General Electric Co.'s fourth-quarter net income fell 46 percent, weighed down by its ailing financial business and capping a difficult year for the industrial giant.
The iconic American company that makes everything from refrigerators to jet engines, owns a television network, and runs a huge loan and lease business, has struggled with tumbling profits at its finance arm, a dropping stock price and loss of investor confidence.
Shares fell 78 cents, or nearly 6 percent, to $13.48 in premarket trading after the company reported results this morning.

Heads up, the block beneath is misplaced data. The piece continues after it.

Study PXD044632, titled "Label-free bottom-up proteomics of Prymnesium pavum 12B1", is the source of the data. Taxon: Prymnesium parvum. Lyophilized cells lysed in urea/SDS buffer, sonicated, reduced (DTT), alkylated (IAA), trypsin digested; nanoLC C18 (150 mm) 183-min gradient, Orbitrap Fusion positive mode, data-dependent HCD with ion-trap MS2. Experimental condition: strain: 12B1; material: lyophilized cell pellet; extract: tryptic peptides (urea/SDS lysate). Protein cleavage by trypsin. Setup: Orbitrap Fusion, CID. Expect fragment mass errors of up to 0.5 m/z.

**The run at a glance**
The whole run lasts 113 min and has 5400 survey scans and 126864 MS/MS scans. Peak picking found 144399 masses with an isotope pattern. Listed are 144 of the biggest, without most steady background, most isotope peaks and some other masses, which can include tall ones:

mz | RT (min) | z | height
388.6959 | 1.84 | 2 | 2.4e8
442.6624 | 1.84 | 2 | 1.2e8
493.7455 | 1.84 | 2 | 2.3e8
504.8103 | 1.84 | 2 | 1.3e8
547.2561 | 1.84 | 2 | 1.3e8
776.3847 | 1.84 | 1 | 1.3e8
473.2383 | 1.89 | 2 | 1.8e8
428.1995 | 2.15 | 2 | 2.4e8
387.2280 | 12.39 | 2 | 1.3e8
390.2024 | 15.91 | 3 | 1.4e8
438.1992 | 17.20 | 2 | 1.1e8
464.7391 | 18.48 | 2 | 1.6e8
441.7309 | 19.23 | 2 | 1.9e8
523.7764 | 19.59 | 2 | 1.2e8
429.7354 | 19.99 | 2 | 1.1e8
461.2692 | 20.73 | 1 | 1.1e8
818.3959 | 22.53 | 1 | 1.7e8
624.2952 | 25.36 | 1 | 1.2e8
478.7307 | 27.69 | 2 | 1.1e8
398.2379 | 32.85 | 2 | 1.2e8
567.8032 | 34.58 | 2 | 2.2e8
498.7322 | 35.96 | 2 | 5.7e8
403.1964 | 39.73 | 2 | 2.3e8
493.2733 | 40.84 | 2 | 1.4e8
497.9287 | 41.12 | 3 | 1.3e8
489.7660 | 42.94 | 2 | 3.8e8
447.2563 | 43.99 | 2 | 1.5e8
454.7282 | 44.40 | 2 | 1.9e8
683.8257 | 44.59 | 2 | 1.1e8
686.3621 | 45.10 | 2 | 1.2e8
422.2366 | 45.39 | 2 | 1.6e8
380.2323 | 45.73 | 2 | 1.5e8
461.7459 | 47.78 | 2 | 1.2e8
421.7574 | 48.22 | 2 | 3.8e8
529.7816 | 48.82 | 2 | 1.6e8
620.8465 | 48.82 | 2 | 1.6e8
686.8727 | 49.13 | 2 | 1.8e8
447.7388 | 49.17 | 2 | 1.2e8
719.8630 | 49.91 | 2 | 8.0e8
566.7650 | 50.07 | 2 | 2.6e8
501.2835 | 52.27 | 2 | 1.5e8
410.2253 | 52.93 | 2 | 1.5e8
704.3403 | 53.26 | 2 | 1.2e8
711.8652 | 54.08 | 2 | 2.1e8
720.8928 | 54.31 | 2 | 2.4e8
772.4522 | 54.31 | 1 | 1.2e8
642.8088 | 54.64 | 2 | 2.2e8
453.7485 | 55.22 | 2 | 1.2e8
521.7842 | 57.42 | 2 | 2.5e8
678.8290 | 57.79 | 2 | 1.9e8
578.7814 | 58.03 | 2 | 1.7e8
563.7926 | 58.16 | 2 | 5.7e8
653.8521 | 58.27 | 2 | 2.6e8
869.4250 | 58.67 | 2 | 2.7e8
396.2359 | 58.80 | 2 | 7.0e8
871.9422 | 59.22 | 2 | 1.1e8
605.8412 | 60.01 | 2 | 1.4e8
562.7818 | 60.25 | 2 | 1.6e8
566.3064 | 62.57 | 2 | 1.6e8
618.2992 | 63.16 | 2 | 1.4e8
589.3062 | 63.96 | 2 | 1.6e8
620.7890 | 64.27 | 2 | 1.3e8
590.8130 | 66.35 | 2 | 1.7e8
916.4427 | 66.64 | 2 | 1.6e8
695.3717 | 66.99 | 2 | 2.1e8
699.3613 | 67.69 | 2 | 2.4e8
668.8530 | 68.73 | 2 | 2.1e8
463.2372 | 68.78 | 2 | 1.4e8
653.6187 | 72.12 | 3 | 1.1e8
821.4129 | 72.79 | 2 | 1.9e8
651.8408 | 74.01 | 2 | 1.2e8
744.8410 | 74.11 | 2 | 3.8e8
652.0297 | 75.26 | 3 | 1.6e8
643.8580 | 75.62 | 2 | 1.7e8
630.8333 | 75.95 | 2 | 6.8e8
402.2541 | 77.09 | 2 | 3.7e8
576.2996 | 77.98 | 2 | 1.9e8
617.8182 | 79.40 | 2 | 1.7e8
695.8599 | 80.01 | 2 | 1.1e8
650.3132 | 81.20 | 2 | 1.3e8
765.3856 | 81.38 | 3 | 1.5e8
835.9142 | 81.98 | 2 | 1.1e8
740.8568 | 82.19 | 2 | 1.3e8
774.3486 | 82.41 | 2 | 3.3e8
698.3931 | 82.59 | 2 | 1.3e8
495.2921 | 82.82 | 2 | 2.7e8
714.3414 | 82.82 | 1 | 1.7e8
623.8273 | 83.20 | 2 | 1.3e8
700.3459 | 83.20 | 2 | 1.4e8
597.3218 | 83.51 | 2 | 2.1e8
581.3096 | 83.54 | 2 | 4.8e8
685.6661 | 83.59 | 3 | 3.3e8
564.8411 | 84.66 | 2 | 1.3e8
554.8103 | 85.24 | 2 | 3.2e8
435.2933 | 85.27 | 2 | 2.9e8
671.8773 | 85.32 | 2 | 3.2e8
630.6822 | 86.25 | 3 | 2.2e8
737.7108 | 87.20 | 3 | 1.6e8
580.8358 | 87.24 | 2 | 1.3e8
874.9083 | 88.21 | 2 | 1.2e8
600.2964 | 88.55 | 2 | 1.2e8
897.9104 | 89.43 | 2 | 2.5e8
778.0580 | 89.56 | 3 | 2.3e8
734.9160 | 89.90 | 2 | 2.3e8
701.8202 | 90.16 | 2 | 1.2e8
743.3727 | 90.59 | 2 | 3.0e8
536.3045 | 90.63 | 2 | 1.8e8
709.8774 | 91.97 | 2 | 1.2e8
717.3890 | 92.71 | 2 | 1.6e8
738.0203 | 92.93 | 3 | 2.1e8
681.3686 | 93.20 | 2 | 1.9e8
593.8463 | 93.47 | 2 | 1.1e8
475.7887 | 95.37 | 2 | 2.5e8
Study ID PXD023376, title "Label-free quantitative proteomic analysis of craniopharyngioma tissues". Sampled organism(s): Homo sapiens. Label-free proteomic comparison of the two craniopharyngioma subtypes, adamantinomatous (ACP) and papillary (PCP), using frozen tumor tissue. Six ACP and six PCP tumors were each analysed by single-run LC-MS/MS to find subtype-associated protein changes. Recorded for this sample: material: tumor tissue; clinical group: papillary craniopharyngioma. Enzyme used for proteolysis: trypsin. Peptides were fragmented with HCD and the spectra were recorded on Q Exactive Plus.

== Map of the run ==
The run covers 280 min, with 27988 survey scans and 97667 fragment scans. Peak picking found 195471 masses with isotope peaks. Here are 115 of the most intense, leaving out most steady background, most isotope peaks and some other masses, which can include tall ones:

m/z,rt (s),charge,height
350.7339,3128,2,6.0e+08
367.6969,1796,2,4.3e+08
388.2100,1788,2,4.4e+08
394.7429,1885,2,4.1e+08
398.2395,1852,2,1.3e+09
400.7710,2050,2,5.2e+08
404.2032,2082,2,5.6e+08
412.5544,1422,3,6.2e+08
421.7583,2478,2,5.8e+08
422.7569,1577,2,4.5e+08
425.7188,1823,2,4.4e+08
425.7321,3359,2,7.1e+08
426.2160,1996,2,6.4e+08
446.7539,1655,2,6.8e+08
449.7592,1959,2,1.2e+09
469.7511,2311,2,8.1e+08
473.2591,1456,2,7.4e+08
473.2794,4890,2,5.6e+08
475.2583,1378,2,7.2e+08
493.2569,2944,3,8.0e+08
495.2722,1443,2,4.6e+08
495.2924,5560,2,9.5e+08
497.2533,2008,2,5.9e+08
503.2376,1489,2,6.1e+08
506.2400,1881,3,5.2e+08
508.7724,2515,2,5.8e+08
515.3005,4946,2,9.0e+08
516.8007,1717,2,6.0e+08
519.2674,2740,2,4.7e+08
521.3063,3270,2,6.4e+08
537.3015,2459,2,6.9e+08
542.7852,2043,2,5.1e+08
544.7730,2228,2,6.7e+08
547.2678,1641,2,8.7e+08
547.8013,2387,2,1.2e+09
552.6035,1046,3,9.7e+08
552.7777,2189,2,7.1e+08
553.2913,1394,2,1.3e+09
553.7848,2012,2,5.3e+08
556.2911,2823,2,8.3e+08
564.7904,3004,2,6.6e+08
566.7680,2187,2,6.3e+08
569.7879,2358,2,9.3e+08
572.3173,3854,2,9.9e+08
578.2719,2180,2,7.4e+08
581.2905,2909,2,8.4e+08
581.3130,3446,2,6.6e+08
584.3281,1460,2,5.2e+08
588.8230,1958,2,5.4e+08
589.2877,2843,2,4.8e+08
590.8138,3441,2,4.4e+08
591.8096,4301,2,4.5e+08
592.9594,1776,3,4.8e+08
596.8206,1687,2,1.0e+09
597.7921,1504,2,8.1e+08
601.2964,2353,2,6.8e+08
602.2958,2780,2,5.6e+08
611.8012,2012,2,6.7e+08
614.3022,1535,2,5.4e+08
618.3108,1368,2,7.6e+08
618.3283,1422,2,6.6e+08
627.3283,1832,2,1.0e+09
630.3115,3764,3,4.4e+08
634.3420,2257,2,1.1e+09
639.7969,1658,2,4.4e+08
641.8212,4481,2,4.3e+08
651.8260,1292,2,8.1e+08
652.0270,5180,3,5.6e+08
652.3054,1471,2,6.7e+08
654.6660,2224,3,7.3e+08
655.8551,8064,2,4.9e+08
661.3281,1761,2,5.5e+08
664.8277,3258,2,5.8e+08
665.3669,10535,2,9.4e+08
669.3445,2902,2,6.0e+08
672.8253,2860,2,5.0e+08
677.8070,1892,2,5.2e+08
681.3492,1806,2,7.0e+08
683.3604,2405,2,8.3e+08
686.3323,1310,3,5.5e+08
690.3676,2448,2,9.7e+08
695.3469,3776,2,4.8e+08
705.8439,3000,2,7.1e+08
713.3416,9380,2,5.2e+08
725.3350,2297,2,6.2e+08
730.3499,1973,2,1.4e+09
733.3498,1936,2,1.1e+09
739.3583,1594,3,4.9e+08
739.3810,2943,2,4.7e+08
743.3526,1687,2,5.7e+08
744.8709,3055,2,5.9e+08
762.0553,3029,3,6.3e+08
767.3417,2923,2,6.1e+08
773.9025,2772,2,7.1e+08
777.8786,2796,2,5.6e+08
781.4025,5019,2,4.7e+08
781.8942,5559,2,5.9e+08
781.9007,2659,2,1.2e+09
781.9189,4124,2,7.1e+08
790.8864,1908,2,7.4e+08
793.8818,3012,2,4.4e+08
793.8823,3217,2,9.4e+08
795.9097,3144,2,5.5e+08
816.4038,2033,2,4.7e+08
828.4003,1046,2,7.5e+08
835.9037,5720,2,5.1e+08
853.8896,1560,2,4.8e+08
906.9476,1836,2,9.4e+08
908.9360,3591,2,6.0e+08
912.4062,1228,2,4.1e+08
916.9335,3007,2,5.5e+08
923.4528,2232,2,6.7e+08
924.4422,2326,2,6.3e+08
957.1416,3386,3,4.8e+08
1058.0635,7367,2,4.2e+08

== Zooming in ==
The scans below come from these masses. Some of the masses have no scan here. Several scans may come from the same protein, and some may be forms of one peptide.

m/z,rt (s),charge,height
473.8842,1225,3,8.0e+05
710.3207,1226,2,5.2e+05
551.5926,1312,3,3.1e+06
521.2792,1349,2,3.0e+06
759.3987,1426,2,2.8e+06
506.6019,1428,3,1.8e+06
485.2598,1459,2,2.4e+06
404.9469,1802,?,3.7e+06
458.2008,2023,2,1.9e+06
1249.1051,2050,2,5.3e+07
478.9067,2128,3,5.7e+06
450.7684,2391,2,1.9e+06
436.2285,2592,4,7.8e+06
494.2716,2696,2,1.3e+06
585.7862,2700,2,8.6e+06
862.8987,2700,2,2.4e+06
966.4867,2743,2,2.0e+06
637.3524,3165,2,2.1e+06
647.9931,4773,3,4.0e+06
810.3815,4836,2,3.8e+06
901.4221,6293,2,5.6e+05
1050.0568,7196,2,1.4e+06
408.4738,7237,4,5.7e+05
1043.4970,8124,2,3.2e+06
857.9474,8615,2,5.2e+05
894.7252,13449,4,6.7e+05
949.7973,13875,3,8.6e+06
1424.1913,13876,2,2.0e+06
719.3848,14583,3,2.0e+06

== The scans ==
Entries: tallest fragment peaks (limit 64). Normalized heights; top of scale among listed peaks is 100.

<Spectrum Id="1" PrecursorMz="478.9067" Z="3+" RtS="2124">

Investors worry GE will cut its dividend or lose its prized "AAA" credit rating on account of a brutal recession that has crimped lending at GE Capital and stung its industrial and entertainment businesses.
But the company today reaffirmed plans to both pay the $1.24 dividend and defend the rating.
“We run the company to have a Triple-A credit rating, and we have significantly strengthened our liquidity position,” said Chief Executive Officer Jeff Immelt. “We believe the GE dividend provides our investors with a solid return in this uncertain time.”
GE reported earnings of $3.65 billion, or 35 cents per share, after paying preferred dividends. That was down from $6.7 billion, or 66 cents per share, a year earlier.